- What happens next
- Choosing a solicitor
- Funding A Claim
- Types of Claims
- Wrongful Birth
- GP negligence
- Birth Injury and Cerebral Palsy
- Erb's Palsy
- Injury to mothers during childbirth
- Claims for children
- Negligent hospital treatment
- Negligent weight-loss surgery
- Fatal claims & inquests
- Missed diagnosis of cancer
- Missed diagnosis of fractures
- Spinal injury
- Pressure sores
- Dental Negligence
missed diagnosis of fractures claims
A fracture is an injury to any bone of the body, where the structure of the bone has been broken. There are a lot of different types of fracture, and it is important that any fracture is diagnosed and treated in order to avoid complications which can arise when an undiagnosed fracture is left untreated.
The Clinical Negligence Team has dealt with many cases in which fractures and other conditions have gone undiagnosed, and can advise you as to whether your own circumstances may give rise to a claim.
Simon Elliman, the Head of the Clinical Negligence Team, won compensation of £22,500 for a boy who suffered a fracture of his big toe while playing football at school. The hospital failed to diagnose the fracture initially and then failed to realise that an infection had set in. Eventually he required four operations and suffers permanent damage to his toe.
What is a missed fracture?
A missed fracture is when a patient presents to a doctor, usually in an emergency department at hospital, following an injury, and that doctor or radiologist fails to pick up the fact that you have fractured your bone. Some fractures are very difficult to detect, particularly a fracture to the scaphoid bone, which is a small bone in the hand. In addition, some fractures to the spine can also be difficult to detect, but if left untreated and managed, can have severe consequences.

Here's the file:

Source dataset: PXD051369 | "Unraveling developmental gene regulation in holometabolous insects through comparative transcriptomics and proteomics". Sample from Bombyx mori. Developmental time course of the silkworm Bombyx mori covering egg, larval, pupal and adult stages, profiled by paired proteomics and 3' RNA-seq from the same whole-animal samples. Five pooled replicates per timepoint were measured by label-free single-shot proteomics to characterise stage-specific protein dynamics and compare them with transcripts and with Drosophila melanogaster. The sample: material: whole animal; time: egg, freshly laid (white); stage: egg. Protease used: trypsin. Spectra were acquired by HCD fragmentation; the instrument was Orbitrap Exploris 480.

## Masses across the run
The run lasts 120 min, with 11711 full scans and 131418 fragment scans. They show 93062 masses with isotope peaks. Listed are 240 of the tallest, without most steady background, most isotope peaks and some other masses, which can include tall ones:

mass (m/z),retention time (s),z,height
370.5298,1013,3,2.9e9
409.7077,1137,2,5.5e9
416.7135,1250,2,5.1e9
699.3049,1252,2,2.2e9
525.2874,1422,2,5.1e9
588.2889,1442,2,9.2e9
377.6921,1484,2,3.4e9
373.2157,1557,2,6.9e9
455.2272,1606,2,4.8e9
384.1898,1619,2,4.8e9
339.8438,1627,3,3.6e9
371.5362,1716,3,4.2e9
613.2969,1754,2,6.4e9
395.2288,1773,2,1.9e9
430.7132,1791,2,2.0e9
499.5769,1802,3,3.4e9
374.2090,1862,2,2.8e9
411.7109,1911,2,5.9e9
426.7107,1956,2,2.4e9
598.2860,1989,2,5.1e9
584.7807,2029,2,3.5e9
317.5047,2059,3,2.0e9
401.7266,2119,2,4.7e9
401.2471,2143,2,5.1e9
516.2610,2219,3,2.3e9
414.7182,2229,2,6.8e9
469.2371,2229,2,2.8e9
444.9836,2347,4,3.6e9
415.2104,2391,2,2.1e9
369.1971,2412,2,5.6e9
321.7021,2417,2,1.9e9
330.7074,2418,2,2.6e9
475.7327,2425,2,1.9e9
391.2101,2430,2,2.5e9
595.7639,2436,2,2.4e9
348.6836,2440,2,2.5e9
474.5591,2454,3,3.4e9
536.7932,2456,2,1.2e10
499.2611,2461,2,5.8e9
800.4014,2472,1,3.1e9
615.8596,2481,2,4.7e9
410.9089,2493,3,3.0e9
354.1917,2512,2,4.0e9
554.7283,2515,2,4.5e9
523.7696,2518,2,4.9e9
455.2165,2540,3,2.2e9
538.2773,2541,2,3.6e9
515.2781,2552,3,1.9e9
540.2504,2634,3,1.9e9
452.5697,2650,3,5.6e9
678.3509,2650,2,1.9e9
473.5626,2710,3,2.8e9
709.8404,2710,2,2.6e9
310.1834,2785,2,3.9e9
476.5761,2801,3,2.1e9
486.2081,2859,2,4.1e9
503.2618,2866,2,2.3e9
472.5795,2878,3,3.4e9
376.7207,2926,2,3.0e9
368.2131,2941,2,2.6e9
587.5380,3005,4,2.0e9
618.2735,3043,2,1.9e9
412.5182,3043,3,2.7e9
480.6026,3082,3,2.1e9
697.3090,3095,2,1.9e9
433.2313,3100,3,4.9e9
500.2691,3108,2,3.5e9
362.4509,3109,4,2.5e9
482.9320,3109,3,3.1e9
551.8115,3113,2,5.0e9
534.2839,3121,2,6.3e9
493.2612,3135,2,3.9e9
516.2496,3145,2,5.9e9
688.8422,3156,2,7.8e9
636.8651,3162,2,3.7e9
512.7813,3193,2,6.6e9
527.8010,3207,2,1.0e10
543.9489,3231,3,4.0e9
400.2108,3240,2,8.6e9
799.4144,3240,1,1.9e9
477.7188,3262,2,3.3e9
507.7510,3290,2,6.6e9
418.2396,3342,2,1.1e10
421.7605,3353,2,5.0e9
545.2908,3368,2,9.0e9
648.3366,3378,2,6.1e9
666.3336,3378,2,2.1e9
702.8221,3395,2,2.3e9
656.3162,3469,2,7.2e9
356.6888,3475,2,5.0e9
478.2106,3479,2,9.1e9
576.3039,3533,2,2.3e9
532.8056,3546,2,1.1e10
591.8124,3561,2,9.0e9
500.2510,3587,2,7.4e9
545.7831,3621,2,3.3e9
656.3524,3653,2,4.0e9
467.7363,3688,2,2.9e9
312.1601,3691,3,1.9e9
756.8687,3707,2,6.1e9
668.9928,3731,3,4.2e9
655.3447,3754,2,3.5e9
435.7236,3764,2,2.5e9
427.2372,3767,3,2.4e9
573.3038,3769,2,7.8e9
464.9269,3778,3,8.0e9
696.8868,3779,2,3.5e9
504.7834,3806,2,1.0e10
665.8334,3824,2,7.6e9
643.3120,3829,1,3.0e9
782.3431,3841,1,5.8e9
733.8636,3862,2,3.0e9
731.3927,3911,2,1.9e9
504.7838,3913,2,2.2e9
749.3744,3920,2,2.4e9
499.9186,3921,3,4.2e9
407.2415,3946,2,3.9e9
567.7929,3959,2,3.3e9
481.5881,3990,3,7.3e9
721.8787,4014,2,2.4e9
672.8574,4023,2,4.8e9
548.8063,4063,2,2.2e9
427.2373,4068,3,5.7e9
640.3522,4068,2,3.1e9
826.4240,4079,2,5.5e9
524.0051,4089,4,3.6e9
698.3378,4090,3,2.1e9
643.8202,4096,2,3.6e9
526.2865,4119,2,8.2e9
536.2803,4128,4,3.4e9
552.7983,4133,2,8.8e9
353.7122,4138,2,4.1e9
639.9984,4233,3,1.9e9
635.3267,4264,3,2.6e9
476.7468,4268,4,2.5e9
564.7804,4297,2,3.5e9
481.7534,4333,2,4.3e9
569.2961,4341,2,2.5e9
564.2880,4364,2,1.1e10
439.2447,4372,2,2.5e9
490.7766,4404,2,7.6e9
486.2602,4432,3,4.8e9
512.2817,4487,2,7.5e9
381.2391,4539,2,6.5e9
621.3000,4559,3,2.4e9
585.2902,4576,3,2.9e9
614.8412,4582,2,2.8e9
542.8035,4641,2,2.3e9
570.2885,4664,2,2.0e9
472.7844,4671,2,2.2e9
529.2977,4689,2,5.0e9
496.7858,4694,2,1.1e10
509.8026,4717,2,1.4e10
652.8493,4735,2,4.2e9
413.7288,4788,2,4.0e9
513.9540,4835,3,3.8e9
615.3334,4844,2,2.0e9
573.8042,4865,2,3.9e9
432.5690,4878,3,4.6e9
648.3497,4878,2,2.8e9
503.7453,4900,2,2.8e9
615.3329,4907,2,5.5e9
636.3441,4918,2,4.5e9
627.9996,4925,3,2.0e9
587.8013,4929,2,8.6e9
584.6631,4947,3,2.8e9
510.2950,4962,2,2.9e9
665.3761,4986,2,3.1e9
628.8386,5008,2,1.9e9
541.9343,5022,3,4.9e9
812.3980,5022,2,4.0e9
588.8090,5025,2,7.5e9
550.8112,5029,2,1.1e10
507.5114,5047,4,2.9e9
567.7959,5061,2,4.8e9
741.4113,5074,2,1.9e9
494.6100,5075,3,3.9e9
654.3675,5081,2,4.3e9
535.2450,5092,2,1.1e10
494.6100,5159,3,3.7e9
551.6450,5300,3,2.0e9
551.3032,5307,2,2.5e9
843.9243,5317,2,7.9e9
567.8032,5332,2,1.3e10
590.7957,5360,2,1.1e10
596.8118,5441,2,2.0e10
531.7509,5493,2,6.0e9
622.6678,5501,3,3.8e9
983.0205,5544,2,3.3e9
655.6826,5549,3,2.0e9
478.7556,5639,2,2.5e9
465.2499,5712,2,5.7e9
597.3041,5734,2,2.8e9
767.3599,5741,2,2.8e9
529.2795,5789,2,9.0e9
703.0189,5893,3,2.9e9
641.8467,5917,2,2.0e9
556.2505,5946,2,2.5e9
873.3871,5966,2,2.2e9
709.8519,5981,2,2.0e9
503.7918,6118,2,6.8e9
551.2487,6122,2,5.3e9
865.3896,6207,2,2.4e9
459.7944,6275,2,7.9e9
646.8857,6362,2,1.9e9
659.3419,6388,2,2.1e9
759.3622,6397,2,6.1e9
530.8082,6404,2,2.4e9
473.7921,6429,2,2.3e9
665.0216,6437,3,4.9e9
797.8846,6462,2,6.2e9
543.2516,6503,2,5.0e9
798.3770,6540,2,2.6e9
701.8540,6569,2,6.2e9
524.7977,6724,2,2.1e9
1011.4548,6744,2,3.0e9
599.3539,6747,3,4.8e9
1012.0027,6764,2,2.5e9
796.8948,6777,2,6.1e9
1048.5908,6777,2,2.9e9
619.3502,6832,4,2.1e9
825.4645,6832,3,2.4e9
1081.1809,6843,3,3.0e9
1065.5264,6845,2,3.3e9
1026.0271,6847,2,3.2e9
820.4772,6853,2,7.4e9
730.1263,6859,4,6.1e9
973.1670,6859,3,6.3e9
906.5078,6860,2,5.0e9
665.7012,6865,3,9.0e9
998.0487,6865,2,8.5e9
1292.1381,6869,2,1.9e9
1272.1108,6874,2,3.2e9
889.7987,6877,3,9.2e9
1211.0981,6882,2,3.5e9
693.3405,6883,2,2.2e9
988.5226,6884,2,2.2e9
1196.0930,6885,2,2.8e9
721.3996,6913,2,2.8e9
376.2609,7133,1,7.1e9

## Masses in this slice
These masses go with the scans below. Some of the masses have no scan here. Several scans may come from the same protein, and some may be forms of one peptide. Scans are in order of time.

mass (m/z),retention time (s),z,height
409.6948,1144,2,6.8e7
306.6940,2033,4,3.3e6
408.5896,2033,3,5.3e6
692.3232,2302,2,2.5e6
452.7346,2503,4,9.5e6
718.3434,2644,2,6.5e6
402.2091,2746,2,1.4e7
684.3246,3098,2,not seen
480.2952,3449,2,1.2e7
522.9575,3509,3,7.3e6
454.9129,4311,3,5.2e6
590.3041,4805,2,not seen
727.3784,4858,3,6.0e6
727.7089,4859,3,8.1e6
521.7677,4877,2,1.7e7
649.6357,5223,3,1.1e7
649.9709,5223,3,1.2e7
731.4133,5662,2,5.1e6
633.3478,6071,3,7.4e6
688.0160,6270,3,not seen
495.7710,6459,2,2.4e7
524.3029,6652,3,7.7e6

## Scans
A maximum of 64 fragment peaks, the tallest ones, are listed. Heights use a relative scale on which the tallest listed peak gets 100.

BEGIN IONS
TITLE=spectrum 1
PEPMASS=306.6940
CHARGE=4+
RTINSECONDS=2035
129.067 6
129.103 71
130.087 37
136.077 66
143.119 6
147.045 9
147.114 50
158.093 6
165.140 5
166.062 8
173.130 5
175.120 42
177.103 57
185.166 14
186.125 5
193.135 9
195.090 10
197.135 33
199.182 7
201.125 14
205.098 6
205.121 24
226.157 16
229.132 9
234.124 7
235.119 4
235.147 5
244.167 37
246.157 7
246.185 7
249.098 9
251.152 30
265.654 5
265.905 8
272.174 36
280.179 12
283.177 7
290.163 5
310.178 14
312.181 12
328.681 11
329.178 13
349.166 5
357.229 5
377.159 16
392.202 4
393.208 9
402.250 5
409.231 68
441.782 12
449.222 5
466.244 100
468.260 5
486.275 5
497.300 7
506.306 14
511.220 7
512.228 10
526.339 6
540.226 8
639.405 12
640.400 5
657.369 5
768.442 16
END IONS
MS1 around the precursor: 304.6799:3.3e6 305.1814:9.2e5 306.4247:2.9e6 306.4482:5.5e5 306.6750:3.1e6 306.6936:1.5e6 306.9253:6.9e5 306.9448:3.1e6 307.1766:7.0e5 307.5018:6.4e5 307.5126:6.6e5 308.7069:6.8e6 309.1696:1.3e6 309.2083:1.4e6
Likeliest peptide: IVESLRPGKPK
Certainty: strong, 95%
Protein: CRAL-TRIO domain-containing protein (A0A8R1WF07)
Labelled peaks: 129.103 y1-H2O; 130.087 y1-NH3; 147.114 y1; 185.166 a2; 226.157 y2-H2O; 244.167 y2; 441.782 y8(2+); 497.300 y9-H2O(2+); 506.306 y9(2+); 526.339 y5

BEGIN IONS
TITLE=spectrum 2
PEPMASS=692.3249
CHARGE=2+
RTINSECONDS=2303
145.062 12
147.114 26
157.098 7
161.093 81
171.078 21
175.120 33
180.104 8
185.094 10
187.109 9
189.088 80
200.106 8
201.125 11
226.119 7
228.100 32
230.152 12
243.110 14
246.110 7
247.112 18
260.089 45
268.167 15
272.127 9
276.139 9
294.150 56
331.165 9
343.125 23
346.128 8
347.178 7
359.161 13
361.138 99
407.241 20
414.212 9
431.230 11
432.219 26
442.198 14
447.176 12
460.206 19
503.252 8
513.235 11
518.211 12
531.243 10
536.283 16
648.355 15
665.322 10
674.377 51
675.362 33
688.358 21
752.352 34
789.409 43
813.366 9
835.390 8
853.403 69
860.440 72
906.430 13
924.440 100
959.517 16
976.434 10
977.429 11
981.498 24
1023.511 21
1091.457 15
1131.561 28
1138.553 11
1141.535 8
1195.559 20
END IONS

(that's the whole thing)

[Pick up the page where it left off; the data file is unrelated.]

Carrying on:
There are of course a number of other types of missed fractures which can occur to any part of the body and your treating doctor and the radiologist will have a duty to carefully note the history of your accident and carefully review your x-rays to ensure that you are appropriately managed.
When might I have a claim?
It is not always immediately apparent on taking an x-ray that you have fractured a bone, particularly if you have incurred a hairline fracture, or the fracture has been to a very small bone, rather than a large bone, for example in your leg. However, that does not always make it acceptable and it may be that the doctor should have asked you to come back in within 7 to 14 days to re x-ray you and check for any possible complications at the Fracture Clinic.
This is particularly important because delays in diagnosis can cause the bone to degenerate or osteoarthritis to develop. If you have suffered a fracture to your spine which has gone undiagnosed, this could lead to nerve damage, or possible paralysis.
If you have suffered a significantly worse outcome as a result of a missed diagnosis, you should consider a claim in clinical negligence and consult an appropriately experienced solicitor.
What sort of compensation might I receive?
The level of compensation you may receive will be dependent on the type of injury you have suffered and the consequences incurred as a result of the delay in diagnosis of your fracture. It may be that you will have had to take a long time off work which will give you a loss of earnings claim. There may also have been the need for extensive treatment by way of rehabilitation to bring you back to normal functioning level, and again this will increase the level of value of your claim.
There are two types of damages, general damages to compensate you for your pain, suffering and loss of enjoyment of life, and then special damages, which are there to compensate you for direct financial losses now and in the future. Your solicitor will carefully advise you as to the likely value of your claim.
Awards for Missed diagnosis of fractures
Missed diagnosis of fractures
Simon Elliman, the Head of the Clinical Negligence Team, won £40,000 for a young man who fractured a bone in his wrist (the scaphoid bone) in a fall outside a nightclub. He went to the casualty department of his local hospital but the diagnosis was missed, meaning that he subsequently needed much more extensive surgery.